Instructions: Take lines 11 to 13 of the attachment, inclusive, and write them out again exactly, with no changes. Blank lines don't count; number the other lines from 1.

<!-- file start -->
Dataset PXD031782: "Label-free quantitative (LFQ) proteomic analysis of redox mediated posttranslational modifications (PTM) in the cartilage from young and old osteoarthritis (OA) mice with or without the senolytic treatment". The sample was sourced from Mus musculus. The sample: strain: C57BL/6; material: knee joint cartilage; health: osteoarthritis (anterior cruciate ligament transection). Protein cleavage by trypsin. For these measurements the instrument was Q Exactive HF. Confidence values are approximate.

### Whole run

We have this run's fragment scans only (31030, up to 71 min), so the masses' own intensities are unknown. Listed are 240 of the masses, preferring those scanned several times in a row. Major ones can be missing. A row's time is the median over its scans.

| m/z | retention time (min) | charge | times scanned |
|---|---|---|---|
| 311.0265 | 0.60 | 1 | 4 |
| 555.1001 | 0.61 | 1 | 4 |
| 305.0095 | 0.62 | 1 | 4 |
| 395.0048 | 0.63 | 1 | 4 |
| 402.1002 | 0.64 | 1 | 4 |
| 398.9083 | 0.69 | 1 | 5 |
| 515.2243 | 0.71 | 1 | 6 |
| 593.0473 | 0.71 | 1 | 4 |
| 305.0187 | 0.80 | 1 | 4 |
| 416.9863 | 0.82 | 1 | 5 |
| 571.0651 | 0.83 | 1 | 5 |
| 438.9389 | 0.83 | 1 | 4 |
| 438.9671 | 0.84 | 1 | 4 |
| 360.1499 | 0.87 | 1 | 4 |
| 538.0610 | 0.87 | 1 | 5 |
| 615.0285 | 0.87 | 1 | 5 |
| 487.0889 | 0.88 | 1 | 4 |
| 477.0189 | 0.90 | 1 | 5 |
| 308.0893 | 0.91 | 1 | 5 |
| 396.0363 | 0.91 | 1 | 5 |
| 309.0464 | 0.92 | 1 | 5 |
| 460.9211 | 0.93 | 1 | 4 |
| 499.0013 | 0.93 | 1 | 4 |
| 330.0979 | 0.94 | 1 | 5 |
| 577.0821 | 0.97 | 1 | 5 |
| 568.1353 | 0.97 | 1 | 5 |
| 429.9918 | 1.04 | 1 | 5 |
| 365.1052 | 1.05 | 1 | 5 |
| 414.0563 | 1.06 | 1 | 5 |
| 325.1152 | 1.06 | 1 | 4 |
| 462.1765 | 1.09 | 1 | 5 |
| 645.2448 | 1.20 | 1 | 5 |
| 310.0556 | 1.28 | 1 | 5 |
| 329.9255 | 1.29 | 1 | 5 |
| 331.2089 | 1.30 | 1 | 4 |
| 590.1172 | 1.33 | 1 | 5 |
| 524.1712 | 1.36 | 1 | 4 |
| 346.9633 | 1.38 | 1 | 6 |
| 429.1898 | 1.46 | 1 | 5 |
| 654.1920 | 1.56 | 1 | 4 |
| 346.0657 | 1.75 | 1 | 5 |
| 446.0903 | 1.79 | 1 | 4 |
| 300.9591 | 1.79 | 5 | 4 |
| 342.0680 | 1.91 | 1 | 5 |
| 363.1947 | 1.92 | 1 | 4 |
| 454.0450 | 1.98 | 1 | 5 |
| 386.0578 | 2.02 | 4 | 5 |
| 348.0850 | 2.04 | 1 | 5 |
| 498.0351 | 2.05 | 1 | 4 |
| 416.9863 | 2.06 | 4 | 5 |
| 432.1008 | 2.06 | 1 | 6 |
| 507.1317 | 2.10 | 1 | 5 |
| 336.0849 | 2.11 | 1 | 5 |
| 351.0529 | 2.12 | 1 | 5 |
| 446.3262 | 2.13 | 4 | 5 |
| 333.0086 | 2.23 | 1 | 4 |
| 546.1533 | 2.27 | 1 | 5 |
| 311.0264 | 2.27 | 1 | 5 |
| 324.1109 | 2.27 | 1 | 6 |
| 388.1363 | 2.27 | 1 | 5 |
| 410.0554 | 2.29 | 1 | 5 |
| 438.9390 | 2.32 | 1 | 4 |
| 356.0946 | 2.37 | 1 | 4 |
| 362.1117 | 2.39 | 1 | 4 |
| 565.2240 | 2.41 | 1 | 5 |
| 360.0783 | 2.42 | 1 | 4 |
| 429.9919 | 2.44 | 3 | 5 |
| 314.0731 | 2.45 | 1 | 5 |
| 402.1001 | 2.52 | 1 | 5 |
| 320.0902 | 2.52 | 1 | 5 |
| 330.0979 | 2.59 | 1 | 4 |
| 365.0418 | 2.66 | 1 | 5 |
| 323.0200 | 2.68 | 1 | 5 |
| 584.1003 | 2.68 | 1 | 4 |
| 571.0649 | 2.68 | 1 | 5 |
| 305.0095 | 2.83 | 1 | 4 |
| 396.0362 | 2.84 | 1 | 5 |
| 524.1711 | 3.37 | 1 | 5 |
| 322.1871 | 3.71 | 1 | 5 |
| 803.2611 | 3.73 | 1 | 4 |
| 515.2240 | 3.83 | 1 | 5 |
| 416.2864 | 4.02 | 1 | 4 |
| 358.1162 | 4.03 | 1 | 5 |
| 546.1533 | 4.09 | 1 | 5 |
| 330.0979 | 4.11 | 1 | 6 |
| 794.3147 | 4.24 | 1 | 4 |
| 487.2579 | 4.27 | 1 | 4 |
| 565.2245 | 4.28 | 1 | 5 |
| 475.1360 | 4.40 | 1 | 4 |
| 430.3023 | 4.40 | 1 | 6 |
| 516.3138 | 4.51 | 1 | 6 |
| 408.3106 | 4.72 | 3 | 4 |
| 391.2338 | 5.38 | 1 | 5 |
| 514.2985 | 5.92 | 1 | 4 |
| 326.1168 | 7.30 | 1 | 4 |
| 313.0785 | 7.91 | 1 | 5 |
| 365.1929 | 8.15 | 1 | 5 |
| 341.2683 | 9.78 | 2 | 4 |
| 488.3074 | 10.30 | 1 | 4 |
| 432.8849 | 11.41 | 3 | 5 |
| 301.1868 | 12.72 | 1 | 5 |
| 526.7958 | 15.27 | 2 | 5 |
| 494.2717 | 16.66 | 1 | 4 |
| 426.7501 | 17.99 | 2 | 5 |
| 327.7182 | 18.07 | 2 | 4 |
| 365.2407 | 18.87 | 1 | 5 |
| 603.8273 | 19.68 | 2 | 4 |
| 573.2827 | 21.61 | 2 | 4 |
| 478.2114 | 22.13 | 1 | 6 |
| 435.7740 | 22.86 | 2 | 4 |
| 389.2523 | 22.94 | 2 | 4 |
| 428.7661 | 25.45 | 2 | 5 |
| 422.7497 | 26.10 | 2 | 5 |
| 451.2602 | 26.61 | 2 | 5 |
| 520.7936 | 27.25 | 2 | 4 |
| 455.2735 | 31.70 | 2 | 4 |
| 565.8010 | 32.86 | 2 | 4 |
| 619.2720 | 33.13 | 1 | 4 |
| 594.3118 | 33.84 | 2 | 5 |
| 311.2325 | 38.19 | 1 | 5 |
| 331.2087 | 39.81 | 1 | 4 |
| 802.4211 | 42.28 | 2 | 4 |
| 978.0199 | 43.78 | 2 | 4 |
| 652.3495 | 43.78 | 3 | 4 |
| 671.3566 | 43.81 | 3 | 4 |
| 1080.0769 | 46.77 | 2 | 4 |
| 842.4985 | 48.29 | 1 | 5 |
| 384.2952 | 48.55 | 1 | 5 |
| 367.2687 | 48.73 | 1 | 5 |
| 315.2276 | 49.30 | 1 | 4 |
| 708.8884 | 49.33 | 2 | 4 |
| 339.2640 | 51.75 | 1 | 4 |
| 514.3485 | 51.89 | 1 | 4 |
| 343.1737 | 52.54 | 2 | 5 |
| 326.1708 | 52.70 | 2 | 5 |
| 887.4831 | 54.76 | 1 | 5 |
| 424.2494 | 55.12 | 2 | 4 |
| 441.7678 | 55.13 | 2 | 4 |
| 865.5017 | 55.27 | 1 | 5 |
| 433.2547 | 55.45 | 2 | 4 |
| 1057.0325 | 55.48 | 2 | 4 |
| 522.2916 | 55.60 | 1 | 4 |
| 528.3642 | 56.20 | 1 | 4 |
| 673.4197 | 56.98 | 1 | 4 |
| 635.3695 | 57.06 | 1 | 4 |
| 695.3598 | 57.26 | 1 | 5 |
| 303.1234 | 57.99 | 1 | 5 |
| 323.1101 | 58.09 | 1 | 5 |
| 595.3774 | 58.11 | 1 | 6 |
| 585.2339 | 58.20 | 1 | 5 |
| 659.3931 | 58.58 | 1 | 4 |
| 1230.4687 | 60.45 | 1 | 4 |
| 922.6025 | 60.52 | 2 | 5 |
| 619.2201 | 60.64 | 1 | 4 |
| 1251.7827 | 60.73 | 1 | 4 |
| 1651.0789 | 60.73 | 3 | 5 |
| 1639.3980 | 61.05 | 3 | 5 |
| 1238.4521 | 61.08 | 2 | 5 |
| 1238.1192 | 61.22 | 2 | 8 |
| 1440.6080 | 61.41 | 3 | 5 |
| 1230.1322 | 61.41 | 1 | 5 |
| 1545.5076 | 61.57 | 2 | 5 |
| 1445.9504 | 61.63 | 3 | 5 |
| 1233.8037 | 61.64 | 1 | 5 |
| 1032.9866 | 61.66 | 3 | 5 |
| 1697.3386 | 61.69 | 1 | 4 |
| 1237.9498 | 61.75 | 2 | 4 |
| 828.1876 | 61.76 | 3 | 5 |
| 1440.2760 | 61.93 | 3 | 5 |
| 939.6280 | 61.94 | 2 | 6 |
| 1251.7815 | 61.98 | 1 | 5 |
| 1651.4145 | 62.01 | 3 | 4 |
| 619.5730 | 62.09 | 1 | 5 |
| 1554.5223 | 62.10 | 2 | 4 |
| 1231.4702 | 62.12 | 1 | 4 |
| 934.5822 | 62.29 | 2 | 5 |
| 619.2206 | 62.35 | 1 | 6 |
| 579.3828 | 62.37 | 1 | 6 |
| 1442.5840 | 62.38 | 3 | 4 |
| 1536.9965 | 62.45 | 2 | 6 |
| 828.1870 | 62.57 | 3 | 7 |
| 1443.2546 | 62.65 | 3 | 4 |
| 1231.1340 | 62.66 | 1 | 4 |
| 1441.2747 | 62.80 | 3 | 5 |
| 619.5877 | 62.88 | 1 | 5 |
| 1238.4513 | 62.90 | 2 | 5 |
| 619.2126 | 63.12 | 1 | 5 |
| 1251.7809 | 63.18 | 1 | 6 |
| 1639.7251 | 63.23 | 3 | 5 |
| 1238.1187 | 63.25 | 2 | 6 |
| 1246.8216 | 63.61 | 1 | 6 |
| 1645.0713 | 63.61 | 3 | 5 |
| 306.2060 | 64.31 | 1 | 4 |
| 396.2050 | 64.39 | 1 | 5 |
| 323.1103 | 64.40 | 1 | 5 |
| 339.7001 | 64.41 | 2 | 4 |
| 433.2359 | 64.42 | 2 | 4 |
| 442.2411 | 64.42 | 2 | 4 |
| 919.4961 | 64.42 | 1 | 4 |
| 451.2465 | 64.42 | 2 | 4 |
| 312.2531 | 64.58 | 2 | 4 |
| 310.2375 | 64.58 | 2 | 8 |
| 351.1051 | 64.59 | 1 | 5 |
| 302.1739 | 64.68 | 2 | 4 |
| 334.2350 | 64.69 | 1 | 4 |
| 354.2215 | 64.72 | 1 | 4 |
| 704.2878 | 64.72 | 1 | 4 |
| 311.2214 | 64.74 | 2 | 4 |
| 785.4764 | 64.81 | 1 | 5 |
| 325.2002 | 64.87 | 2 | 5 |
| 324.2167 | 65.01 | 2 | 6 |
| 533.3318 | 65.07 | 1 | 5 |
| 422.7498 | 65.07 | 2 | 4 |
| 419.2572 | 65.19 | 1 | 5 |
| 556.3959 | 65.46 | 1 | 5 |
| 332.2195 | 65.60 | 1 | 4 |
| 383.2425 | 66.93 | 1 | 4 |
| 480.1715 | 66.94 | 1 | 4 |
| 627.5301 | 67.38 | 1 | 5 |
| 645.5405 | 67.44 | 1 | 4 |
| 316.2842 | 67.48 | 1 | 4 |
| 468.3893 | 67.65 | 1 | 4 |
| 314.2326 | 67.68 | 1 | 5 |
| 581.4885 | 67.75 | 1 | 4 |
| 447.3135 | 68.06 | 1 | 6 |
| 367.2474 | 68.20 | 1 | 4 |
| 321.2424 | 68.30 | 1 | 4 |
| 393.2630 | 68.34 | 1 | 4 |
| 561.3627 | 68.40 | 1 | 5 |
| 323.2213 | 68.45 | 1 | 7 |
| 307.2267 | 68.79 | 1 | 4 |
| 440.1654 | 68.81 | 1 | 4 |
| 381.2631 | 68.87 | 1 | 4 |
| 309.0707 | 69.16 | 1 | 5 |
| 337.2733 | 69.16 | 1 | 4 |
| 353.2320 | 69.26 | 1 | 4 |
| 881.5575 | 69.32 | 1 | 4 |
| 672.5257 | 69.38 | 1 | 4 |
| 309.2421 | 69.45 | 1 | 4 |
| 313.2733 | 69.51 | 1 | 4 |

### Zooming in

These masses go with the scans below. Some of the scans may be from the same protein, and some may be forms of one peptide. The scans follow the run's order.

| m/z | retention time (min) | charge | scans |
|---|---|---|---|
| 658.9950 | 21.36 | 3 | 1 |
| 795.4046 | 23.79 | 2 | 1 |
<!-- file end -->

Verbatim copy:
| 398.9083 | 0.69 | 1 | 5 |
| 515.2243 | 0.71 | 1 | 6 |
| 593.0473 | 0.71 | 1 | 4 |